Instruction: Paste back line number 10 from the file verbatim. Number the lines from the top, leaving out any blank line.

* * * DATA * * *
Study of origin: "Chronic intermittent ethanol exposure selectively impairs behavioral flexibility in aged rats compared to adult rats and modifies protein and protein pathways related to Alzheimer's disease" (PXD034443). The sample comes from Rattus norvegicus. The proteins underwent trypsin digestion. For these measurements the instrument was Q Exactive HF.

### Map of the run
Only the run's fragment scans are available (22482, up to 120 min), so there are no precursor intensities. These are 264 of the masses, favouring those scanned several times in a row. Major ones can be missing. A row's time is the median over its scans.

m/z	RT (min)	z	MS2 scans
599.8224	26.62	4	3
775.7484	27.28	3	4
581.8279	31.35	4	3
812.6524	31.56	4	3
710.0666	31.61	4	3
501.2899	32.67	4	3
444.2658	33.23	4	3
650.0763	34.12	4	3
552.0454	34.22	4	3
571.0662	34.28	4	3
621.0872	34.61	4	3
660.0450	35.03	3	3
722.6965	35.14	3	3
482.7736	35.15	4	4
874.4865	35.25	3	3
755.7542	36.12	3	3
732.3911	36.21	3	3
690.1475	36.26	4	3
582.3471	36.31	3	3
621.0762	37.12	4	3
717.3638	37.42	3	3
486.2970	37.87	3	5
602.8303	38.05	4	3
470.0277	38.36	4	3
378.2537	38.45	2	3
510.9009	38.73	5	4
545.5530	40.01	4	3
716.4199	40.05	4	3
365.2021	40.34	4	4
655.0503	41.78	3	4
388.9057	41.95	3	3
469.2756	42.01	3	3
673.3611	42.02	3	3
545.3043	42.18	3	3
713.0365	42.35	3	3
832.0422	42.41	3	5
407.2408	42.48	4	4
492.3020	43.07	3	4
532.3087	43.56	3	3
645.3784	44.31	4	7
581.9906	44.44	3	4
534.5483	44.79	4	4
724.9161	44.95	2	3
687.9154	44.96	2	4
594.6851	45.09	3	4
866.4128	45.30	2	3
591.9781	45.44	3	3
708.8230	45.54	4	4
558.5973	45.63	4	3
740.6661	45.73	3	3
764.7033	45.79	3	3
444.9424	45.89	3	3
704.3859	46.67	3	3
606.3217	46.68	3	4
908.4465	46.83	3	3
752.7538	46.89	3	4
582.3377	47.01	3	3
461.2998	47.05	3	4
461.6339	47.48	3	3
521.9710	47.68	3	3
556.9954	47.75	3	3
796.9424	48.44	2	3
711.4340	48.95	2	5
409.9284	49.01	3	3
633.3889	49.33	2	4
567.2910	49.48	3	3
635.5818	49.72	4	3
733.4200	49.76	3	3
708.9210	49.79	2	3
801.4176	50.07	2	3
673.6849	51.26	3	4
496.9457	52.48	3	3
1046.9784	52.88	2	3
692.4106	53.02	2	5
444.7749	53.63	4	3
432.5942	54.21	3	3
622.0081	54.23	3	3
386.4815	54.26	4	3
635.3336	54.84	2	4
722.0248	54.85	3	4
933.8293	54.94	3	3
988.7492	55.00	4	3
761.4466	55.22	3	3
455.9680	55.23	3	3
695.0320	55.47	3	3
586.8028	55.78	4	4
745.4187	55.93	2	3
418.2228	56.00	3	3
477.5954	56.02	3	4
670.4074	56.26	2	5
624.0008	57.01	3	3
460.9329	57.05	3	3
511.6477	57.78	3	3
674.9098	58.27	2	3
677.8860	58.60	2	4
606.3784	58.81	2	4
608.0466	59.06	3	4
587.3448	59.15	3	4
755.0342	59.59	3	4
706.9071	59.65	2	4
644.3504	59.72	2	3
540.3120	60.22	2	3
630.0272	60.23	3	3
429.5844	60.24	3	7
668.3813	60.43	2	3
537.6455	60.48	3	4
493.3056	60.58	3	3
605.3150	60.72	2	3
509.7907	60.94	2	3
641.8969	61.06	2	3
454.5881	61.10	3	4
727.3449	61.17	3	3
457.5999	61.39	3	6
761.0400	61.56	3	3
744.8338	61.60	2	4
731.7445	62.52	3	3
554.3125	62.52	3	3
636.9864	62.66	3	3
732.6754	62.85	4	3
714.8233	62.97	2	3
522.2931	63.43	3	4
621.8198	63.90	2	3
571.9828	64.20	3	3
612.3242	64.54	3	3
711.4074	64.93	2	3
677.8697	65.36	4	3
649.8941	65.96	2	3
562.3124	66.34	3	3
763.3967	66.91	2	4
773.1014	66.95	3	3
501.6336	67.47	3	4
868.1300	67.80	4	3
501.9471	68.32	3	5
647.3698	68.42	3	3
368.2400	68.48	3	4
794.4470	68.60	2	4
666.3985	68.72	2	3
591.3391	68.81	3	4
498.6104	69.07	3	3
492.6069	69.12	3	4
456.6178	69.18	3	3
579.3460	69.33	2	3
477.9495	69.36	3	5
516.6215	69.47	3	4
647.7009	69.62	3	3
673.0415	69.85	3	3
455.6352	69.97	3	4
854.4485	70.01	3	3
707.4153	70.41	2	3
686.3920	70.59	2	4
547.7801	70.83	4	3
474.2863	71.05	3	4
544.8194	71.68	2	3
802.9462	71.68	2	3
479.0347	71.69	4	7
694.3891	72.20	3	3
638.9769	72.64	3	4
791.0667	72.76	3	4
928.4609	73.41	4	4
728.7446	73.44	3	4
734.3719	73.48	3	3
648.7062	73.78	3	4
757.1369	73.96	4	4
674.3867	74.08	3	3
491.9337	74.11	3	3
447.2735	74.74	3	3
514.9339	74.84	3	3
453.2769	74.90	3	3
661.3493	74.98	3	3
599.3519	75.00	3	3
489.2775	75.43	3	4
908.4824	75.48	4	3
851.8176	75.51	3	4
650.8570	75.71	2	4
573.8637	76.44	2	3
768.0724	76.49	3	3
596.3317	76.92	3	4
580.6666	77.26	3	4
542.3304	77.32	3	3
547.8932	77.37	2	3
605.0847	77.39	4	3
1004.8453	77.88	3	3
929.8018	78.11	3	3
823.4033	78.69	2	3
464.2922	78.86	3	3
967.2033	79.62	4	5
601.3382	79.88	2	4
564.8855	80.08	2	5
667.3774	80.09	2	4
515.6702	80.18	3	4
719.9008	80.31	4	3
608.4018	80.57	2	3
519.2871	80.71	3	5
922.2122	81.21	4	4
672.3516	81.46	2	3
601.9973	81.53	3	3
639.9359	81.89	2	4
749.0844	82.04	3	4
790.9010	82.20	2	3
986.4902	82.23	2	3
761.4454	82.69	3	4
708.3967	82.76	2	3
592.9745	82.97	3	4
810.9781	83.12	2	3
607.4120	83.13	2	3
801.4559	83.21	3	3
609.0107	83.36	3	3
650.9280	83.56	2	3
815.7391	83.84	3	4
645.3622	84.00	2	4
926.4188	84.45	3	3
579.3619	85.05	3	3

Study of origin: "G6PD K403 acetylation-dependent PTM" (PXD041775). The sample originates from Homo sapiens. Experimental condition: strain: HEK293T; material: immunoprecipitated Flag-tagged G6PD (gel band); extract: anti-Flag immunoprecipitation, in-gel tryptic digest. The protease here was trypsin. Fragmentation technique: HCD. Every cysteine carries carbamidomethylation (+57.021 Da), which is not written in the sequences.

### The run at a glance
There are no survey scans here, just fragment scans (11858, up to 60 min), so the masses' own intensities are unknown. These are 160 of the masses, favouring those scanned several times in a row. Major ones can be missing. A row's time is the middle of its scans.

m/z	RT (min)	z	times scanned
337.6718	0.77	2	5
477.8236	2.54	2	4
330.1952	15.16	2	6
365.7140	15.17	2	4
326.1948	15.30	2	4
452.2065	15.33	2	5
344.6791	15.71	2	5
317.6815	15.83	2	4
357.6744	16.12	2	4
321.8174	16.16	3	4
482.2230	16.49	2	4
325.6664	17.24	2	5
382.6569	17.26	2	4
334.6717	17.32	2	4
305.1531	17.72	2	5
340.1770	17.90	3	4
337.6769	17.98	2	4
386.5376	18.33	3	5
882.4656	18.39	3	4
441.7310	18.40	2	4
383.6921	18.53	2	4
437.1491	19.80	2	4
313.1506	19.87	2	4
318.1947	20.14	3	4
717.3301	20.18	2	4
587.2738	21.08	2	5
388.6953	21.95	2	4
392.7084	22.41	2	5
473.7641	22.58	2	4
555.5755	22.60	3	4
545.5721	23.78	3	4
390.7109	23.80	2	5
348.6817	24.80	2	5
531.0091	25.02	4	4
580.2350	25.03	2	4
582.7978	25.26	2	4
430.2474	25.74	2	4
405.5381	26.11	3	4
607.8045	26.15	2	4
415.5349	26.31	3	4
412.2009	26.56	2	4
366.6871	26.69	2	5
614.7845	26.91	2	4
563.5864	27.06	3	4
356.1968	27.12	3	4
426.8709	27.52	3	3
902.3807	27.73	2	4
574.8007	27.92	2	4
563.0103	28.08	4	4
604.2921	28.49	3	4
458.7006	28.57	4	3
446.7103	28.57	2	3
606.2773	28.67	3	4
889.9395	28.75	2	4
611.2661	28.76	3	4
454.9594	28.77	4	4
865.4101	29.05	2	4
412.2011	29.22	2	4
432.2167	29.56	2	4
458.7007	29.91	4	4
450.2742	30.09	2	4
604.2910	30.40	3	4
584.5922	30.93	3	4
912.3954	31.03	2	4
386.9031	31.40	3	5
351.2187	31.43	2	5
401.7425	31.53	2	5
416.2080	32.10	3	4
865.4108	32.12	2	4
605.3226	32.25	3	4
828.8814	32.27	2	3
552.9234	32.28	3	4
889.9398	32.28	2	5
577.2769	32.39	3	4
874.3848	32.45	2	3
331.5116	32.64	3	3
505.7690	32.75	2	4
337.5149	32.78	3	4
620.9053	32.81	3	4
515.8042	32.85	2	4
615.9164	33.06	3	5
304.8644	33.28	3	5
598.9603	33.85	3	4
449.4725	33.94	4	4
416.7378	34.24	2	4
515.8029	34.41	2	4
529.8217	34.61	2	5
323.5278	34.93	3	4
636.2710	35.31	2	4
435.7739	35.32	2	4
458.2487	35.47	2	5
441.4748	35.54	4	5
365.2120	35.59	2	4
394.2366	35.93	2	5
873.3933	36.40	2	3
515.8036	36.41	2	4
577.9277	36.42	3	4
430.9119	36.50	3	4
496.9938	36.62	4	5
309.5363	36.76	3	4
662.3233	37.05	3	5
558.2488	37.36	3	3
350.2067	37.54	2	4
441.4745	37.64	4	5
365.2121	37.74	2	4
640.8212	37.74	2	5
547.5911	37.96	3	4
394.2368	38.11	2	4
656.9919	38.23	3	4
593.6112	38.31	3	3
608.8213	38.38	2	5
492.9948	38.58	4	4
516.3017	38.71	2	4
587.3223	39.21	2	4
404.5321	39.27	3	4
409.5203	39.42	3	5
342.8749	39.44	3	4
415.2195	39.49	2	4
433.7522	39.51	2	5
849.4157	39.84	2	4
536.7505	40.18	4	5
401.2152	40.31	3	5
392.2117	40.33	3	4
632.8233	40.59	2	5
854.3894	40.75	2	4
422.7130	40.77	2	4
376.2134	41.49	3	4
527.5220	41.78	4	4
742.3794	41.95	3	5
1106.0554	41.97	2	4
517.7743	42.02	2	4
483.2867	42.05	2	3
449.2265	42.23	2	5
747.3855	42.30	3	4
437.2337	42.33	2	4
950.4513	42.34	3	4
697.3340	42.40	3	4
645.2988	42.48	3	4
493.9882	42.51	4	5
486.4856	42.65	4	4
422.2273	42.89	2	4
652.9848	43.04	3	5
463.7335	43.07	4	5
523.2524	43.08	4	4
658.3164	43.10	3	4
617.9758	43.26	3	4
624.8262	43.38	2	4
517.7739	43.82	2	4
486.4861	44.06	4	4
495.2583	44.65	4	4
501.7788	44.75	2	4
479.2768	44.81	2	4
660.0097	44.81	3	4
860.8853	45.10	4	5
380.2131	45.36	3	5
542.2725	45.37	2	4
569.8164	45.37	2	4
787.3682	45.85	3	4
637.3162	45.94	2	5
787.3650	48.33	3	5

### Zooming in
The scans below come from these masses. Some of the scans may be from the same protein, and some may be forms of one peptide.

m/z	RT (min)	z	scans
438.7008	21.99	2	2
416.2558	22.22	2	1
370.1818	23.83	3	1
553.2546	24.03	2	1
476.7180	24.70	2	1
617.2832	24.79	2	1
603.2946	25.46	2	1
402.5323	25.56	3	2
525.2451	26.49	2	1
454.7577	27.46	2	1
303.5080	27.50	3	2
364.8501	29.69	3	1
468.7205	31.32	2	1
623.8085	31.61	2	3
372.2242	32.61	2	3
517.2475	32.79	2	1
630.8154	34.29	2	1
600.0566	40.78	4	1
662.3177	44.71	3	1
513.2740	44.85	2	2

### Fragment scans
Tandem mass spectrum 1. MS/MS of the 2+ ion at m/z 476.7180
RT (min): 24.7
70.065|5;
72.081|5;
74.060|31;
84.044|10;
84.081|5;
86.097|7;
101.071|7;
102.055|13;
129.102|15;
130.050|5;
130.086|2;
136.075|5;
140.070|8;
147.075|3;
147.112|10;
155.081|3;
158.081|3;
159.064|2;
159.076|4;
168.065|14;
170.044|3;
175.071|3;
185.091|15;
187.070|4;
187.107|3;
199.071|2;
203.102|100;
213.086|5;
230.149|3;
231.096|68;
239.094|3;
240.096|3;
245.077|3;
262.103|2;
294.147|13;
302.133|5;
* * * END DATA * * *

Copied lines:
501.2899	32.67	4	3